Mississippi Today reporter Isabelle Taft was honored by Families as Allies Monday for her in-depth reporting on Mississippi’s mental health system.
Families as Allies is a statewide nonprofit that advocates for children with behavioral health challenges and their families. Mississippi Today attended a ceremony for honorees who exemplified one of the organization’s core values: valuing every child and family, excellence, partnership and accountability. Taft was awarded the Tessie Schweitzer Award for Accountability for her reporting on mental health.
“We especially appreciate her commitment to clearly explaining developments and processes that can be confusing and conveying the real-world struggles of people with mental illness and their families,” Families as Allies said in a press release.
In the last year, Taft dove into complicated stories about Mississippi’s mental health system. She detailed how individuals and families with mental health issues were asking lawmakers to ensure they get input on how federal funds are spent. She closely covered the state’s ongoing mental health lawsuit. She shared difficult experiences of a Hattiesburg family who struggled with the state’s civil commitment process.
“Reporting on mental health in Mississippi can be challenging because it involves complicated systems that don’t always seem to work together, with high stakes and serious consequences for real people seeking help,” said Taft. “Families As Allies helps Mississippians navigate those systems, and their staff have also helped me develop an understanding of the state’s mental health services and challenges. I’m grateful to them for this recognition and to everyone who has shared their time and insights with me as I reported on mental health over the last year.”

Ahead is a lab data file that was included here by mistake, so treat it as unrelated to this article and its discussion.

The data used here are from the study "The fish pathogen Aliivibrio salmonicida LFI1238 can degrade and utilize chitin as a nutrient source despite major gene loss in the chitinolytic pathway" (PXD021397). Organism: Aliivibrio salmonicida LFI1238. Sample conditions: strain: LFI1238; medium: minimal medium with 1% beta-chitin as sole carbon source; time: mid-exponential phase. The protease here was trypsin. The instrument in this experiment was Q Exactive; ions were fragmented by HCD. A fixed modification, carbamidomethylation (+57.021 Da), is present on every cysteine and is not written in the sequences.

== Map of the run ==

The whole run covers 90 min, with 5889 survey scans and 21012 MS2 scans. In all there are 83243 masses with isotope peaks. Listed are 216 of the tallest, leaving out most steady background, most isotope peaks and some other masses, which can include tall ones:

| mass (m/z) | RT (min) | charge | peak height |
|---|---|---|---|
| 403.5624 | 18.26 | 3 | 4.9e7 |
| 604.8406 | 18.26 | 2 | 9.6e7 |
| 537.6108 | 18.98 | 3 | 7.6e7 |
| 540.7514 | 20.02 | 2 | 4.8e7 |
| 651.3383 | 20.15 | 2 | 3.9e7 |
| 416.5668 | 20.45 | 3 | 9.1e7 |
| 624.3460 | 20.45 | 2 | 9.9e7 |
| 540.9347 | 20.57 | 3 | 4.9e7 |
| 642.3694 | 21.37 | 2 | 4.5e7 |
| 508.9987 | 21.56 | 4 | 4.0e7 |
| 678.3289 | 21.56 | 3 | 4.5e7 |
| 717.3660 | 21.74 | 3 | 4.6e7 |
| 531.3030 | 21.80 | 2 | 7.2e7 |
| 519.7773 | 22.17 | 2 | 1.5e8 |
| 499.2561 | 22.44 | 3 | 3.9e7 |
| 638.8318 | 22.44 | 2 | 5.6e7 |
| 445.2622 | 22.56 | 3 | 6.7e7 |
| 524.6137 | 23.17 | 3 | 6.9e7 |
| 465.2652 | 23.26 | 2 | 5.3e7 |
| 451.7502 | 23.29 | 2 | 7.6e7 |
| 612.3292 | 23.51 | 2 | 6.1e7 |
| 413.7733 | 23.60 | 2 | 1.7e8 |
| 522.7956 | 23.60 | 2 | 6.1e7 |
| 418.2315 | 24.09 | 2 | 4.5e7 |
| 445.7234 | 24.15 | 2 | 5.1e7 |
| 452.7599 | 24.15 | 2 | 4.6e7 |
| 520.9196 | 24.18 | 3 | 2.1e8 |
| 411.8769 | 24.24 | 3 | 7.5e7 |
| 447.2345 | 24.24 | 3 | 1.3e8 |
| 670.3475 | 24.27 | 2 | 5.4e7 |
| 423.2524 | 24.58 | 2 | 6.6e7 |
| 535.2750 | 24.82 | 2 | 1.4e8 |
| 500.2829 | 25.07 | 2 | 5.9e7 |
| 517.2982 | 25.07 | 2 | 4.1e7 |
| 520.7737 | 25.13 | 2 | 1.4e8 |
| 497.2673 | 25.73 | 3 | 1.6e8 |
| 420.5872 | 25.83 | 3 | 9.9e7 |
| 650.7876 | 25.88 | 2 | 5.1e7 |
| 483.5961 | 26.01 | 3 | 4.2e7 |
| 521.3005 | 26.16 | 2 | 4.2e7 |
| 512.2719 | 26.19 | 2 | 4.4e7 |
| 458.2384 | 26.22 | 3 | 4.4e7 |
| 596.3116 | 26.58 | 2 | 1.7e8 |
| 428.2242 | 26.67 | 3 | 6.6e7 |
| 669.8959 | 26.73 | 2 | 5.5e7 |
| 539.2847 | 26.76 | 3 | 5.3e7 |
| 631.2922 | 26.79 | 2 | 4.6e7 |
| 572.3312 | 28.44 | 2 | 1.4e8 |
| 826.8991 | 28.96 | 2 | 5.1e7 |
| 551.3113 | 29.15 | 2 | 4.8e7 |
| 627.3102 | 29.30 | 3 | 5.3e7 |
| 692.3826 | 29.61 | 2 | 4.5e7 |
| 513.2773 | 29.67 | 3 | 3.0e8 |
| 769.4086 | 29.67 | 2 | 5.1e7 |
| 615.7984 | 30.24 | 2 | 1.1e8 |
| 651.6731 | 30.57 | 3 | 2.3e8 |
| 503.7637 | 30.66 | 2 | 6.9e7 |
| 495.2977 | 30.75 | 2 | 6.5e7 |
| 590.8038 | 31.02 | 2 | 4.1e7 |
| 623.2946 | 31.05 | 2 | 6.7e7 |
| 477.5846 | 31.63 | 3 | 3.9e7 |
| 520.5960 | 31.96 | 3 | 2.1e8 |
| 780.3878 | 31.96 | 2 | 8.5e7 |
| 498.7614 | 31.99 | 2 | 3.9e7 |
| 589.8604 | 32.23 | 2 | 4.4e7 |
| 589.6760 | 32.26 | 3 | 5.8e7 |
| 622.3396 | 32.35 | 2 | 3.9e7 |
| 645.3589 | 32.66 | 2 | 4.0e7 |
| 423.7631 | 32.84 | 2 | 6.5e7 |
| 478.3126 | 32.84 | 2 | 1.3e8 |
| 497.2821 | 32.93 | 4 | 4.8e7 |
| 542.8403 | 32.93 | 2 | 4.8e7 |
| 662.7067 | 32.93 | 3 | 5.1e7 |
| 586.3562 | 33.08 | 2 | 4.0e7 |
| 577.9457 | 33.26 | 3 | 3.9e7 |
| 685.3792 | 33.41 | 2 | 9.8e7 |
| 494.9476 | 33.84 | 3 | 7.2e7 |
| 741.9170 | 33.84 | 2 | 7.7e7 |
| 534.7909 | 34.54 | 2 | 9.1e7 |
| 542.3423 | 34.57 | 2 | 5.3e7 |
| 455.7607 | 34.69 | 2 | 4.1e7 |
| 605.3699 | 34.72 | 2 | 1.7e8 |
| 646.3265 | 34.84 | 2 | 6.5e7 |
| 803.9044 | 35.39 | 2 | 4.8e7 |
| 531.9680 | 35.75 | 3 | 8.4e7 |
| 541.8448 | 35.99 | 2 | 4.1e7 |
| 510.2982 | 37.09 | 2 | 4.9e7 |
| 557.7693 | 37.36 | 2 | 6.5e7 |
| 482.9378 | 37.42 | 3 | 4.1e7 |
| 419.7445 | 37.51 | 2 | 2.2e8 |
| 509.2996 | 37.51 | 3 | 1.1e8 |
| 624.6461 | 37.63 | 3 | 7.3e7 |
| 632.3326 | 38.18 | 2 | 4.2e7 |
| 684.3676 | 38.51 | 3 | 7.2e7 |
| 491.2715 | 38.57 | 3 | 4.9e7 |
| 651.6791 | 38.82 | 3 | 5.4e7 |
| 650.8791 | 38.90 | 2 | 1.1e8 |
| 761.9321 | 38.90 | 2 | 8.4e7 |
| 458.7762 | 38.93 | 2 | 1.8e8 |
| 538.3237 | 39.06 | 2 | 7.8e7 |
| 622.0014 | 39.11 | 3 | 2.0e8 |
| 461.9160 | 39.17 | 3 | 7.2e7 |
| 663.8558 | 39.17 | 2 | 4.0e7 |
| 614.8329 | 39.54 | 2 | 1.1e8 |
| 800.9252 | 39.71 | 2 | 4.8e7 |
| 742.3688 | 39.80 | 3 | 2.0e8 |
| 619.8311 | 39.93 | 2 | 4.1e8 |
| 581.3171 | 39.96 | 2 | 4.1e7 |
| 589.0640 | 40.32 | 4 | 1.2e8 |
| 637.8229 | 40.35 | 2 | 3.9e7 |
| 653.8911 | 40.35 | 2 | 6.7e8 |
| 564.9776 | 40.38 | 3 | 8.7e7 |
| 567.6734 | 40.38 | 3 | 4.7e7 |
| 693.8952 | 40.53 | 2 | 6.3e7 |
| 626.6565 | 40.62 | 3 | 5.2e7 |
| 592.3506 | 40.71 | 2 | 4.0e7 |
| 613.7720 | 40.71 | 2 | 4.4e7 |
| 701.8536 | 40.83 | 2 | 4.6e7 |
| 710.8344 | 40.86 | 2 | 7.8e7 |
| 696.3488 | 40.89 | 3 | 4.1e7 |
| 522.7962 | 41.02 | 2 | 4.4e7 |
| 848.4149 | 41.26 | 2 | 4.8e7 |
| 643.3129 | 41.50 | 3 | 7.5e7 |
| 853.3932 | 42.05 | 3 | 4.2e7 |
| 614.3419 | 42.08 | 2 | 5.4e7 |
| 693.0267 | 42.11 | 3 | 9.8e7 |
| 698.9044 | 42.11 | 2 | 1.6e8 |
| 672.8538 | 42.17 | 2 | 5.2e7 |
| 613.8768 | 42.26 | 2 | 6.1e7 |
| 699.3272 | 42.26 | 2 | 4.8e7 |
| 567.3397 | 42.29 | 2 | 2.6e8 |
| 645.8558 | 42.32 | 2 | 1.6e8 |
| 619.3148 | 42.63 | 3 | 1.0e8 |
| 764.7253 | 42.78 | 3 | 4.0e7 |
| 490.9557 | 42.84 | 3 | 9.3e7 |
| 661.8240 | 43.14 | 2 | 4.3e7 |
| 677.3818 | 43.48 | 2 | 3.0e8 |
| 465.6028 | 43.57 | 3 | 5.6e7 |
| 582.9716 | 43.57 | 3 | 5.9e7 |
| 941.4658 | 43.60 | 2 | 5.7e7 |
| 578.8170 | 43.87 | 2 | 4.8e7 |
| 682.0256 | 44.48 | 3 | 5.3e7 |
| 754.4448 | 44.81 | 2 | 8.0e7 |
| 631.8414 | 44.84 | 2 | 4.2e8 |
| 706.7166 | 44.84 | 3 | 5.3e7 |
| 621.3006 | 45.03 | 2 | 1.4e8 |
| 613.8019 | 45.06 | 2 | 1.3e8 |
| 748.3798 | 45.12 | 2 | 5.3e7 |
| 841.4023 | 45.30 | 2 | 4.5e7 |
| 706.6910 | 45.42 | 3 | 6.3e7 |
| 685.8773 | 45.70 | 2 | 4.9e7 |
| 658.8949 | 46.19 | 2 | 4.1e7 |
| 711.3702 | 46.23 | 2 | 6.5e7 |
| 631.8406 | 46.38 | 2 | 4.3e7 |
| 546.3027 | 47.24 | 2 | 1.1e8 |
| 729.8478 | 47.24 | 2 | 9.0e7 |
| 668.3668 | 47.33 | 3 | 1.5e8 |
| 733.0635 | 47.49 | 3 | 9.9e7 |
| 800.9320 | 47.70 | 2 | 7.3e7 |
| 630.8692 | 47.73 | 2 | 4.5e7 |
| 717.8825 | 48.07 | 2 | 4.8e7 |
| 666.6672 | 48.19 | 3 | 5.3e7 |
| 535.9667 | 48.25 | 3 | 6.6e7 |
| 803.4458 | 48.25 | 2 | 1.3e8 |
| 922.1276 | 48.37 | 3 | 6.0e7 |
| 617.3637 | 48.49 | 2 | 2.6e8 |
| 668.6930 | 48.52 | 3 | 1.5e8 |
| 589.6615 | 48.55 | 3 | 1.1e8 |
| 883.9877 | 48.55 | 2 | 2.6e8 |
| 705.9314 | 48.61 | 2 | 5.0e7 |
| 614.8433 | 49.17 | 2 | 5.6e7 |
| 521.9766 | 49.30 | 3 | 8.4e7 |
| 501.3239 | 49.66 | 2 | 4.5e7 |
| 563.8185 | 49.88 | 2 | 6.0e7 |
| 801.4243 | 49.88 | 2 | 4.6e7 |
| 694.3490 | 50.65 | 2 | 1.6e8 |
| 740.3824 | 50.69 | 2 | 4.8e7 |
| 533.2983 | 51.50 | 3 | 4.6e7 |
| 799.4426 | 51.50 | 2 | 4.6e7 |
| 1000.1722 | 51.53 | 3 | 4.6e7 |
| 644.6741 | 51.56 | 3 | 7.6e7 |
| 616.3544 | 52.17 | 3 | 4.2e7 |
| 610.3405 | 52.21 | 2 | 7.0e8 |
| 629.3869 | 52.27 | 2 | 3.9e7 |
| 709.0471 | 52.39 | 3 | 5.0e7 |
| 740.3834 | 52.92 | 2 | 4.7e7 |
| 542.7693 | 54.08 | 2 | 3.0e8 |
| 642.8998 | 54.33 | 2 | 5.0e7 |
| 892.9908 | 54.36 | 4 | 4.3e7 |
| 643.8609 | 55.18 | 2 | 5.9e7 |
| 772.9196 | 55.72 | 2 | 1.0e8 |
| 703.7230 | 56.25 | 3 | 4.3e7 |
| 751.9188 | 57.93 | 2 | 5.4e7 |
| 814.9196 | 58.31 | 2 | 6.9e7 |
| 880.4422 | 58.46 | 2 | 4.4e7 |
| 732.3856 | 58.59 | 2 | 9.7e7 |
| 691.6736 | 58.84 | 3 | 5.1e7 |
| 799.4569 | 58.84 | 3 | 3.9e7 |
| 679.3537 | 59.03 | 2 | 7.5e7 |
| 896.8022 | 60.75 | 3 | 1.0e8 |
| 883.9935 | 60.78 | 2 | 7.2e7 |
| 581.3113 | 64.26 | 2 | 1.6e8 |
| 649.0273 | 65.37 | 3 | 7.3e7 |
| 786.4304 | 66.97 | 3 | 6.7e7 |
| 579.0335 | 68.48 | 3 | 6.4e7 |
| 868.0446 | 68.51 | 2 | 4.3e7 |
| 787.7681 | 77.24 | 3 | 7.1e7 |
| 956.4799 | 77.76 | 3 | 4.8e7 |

Other honorees included Dr. Michael Hogan, Imari McDonald, and Rep. Kevin Felcher.
“Mississippi is lucky to have Isabelle reporting on its mental health institutions,” said Kate Royals, Mississippi Today’s community health editor. “She is a fair and thorough reporter, and people here deserve to get contextual and truthful information about what’s going on in our state’s mental health system, which has been the subject of a federal lawsuit for the past six years.”
Taft joined Mississippi Today last year as a member of the community health team covering abortion, maternal and infant health, mental health and the operations of the state Division of Medicaid.
This month, she and Mississippi Today were selected as a member of ProPublica’s Local Reporting Network, and Taft will spend the next year in collaboration with the award-winning, nonprofit investigative newsroom on a special project.
Read Taft’s reporting here.